We think they’re somewhat useful for quick relative comparisons of link profile sizes between websites. But at the end of the day they’re a “best guess” (probably still a poor one) of how Google views these sites.

Organic Traffic

While DR/DA are a best guess of how Google views a website, the amount of traffic Google sends to a site is much easier to read.

If Google didn’t deem a website to be high quality, they wouldn’t give it exposure in search results. Therefore, organic traffic is one of the clearest quality indicators we have available.

We spend our days trying to guess what Google thinks about the quality of a site… But with organic traffic, we have the answer “right from the horse’s mouth” as they say.


Google is pretty good at understanding the topic of a page and website. And with this understanding, it makes sense that the “relevance match” between a linking and linked page would be factored into the algorithm.

We think about relevance at 3 levels:

  • Sitewide relevance. Site tightly related to the linked site, e.g two gardening sites.
  • Page level relevance. A specific page on a site, related to the linked page.
  • Page section relevance. A page section, related to the linked page.

All 3 types are acceptable, with page level relevance being the most common. We think about it in terms of what “looks natural”.

Link Farm Likeness

Link farms are sites existing purely for the sake of linking out to other sites.

They charge a low fee for a link and link out to anyone who pays – Meaning they link to all sorts of low quality websites. Think gambling, pharma, essay writing, or all sorts of other shady sites.

These link farms are “bad neighbourhoods” – You don’t want Google to see a link to your site from a bad neighbourhood which also links to all this shady stuff.

These link farms are likely somewhat easy to identify algorithmically (as they have a very obvious “footprint”), which is a good reason to exercise caution with them. 

It’s difficult to draw the line between what is and isn’t a link farm. It’s more likely judging a scale with 100 shades of grey than it is making a black/white judgement.

This is why we say “link farm likeness” – We’re using a few factors (discussed below) to judge how far along this likeness scale a website lies.

There’s two main factors which indicate a link farm:

  • The % of their outbound links which are shady/low quality
  • The topical scope of the site (broader scope is worse)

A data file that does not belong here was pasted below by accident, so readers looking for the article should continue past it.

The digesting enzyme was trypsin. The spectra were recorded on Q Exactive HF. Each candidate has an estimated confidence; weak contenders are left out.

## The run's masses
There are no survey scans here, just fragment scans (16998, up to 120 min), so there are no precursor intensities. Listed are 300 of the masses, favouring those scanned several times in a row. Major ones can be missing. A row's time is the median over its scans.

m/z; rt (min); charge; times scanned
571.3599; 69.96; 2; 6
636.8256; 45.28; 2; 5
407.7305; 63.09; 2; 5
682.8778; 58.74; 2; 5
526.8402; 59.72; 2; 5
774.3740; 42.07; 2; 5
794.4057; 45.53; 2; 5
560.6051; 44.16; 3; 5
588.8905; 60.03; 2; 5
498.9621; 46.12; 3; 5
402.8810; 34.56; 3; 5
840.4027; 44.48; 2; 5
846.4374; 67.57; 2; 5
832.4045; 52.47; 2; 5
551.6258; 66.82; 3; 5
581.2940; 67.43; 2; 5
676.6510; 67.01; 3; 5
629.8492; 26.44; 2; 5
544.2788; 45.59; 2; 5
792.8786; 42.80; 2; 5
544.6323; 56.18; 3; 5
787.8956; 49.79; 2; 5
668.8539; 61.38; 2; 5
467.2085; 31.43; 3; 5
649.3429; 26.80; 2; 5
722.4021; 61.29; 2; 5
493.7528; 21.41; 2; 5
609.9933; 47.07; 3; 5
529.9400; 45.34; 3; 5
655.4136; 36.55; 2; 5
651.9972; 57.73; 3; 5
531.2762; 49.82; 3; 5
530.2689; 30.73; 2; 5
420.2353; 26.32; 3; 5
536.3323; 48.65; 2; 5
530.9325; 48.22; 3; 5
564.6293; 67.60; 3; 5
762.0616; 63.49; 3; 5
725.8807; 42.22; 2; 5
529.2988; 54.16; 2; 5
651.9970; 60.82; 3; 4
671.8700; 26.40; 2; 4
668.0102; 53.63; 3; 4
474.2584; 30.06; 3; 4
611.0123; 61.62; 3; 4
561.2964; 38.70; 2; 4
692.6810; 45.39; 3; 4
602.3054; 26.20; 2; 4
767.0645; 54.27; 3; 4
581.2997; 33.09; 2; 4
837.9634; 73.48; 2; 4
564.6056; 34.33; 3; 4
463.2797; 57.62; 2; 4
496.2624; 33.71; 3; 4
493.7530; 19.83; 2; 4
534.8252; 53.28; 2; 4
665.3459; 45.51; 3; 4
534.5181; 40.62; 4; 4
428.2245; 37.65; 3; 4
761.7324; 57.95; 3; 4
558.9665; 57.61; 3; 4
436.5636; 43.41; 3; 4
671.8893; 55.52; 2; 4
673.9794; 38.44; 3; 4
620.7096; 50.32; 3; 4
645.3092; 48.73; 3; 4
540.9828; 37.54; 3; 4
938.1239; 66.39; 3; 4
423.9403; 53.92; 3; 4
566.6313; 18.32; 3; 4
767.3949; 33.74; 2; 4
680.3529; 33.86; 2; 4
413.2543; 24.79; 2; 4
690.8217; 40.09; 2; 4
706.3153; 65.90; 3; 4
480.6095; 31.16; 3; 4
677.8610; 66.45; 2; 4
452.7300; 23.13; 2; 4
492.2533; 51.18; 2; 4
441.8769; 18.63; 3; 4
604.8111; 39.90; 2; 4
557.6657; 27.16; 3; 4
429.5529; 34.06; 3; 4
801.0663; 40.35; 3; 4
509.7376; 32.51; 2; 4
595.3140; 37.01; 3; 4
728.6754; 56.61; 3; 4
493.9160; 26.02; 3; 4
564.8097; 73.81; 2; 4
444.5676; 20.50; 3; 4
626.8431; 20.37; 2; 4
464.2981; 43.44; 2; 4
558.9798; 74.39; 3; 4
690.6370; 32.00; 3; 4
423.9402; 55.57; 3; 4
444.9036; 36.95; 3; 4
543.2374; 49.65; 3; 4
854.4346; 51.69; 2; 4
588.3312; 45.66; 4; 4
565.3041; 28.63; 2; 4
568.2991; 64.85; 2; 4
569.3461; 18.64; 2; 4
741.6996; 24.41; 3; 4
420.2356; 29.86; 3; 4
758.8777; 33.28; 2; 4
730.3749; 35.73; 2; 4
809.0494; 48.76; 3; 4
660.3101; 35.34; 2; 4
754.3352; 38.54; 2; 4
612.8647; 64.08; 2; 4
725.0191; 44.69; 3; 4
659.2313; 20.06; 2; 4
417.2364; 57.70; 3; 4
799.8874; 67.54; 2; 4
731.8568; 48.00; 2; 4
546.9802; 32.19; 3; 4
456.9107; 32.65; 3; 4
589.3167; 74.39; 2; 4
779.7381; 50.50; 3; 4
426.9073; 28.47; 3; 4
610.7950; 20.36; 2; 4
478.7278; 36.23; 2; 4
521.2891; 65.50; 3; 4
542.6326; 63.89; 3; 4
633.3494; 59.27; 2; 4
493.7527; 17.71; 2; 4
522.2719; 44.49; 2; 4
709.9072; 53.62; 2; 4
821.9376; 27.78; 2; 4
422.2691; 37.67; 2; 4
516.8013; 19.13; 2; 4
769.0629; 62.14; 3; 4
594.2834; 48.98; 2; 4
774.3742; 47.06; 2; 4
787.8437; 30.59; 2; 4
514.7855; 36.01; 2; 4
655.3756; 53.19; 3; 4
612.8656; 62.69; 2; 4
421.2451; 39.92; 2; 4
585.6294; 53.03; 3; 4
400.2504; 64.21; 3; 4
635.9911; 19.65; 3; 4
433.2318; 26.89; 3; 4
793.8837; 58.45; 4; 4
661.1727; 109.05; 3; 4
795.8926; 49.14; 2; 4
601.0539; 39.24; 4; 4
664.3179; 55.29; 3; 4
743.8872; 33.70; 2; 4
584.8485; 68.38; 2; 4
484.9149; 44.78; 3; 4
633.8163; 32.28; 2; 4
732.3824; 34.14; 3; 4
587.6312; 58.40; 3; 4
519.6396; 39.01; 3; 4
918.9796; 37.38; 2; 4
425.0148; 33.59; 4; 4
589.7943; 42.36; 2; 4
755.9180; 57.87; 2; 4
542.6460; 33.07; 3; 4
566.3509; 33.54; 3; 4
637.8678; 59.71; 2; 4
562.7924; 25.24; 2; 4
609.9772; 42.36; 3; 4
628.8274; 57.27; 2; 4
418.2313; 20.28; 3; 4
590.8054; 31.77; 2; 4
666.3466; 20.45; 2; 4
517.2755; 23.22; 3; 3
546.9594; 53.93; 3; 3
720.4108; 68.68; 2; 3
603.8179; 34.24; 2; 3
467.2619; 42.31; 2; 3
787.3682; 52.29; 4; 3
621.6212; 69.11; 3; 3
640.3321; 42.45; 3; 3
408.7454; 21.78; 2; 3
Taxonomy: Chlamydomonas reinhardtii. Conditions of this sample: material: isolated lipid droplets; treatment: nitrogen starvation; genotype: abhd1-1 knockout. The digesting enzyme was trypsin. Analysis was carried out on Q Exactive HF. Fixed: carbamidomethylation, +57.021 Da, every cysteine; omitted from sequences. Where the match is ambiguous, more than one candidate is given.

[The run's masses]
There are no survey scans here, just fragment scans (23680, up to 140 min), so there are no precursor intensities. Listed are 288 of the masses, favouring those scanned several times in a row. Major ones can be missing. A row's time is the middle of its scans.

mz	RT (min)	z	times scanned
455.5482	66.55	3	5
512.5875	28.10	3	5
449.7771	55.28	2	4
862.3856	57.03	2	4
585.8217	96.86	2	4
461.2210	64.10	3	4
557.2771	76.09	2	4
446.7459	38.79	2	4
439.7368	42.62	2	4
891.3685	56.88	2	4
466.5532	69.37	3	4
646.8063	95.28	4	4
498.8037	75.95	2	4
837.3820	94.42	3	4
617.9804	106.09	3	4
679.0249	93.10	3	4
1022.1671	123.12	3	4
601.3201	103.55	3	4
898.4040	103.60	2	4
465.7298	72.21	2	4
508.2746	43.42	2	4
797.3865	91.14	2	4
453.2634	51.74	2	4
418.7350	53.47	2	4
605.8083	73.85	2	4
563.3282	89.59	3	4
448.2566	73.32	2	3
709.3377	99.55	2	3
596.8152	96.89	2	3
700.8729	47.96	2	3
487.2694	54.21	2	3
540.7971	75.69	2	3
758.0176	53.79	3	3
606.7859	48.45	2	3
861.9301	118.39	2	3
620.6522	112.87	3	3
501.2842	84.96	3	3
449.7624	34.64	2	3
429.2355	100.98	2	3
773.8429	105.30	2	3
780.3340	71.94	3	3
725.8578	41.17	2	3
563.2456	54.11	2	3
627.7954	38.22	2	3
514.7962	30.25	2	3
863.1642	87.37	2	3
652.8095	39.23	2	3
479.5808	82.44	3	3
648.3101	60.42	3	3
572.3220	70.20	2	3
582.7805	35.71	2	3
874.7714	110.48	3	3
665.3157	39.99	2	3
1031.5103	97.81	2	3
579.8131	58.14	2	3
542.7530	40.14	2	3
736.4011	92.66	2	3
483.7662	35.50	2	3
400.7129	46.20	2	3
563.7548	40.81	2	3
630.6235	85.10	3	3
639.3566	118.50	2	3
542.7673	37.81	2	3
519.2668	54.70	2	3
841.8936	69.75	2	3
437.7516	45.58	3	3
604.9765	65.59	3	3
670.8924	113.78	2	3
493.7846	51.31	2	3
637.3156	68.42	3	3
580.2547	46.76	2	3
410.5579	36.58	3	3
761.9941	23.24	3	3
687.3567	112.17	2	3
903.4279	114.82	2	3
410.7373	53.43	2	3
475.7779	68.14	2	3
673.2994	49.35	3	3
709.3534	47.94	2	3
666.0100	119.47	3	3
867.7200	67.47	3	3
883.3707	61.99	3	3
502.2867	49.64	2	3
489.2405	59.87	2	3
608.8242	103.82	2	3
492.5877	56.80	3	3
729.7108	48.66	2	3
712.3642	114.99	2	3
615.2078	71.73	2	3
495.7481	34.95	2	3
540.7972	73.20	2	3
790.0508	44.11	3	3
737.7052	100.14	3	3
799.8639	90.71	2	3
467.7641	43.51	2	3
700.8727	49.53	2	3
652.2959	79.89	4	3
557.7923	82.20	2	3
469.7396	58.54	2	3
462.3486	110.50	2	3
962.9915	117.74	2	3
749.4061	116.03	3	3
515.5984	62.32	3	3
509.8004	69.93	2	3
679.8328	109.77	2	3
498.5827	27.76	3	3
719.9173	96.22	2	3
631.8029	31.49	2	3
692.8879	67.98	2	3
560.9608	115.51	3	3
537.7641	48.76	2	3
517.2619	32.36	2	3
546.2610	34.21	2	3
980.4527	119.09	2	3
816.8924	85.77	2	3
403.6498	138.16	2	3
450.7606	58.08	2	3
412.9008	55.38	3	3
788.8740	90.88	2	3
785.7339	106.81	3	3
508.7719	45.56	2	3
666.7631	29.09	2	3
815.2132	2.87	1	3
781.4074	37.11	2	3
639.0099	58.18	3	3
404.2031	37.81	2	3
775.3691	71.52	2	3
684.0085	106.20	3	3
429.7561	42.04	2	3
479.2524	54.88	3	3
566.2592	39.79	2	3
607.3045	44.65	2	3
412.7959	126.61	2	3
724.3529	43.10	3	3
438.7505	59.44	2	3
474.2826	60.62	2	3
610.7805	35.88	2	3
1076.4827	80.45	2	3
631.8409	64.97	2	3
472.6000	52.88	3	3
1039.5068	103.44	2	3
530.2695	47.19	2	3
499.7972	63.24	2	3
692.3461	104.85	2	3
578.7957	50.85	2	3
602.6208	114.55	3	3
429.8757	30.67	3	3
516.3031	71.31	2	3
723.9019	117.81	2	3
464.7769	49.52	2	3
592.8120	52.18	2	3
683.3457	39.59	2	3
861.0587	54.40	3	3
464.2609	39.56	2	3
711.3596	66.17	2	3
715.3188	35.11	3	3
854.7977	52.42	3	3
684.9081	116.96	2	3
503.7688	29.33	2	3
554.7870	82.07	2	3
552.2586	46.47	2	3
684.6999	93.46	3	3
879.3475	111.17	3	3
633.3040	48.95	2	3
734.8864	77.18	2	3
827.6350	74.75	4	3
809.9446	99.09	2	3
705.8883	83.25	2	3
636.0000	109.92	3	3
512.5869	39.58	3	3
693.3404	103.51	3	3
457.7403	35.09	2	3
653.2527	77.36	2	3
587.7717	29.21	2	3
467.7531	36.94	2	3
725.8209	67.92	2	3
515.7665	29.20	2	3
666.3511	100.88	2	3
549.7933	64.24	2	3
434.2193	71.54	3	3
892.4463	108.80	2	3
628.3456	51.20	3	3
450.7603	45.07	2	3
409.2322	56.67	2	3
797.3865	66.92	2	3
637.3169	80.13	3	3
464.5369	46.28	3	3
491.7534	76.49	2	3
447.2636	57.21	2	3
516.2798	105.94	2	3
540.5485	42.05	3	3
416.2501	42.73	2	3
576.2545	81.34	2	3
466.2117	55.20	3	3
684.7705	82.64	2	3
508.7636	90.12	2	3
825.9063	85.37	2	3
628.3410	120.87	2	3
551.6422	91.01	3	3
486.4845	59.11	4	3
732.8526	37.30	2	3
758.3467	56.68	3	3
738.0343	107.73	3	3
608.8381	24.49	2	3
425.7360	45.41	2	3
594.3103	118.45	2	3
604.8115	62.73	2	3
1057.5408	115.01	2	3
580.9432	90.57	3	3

Putting It All Together

Here’s our exact list of quality grading criteria (with weighted importance in brackets):

  • DR/DA [0.7]
  • Amount of organic traffic [1]
    • Traffic geo-location
    • Traffic stability (no sudden large drops)
  • Link farm likeness [1]
    • % of low quality outbound links
    • Number of topic categories covered
    • Is the website more than just a content publisher (a “real” business)?
  • Relevance (high, medium, low) [1]
    • Sitewide relevance
    • Page-level relevance
    • Page section relevance

We input all this data for a given link into a simple tool, which then outputs a grade on a scale from A to F.

Not all links of a certain grade will be alike. For example a link might be a B because it has super high DR and organic traffic (despite lower but still passable relevance), or because it has very high relevance despite lower DR and traffic.

We chose these criteria and weightings based on our years of link building experience and on the feedback of our clients (who are mostly SEO experts).

Wrapping Up

The goal of link building is to grow traffic while mitigating risk. It’s important to keep this at the forefront of your mind when determining link quality criteria.

The world of SEO is a hazy maze of self proclaimed experts attempting to guess what Google wants. Some folks try to treat Google as a friend and take a minimal approach to link building, while others go the opposite direction with a hyper aggressive approach to sway the algorithm in their favour.

It’s our view that side stepping all this nonsense and making a simple strategy based on the facts we have available is the best approach.

We want to increase traffic while mitigating risk. No need to make it more complicated, especially when those extra complications usually come in the form of guesswork.

Google is not your friend. Google is an algorithm. Give it the inputs it needs to look on your site favourably, and minimize the inputs which add risk.

We mash all this into a simple framework and let it make the quality decisions – And so far, it works extremely well for most of our clients.

Apply to work with us.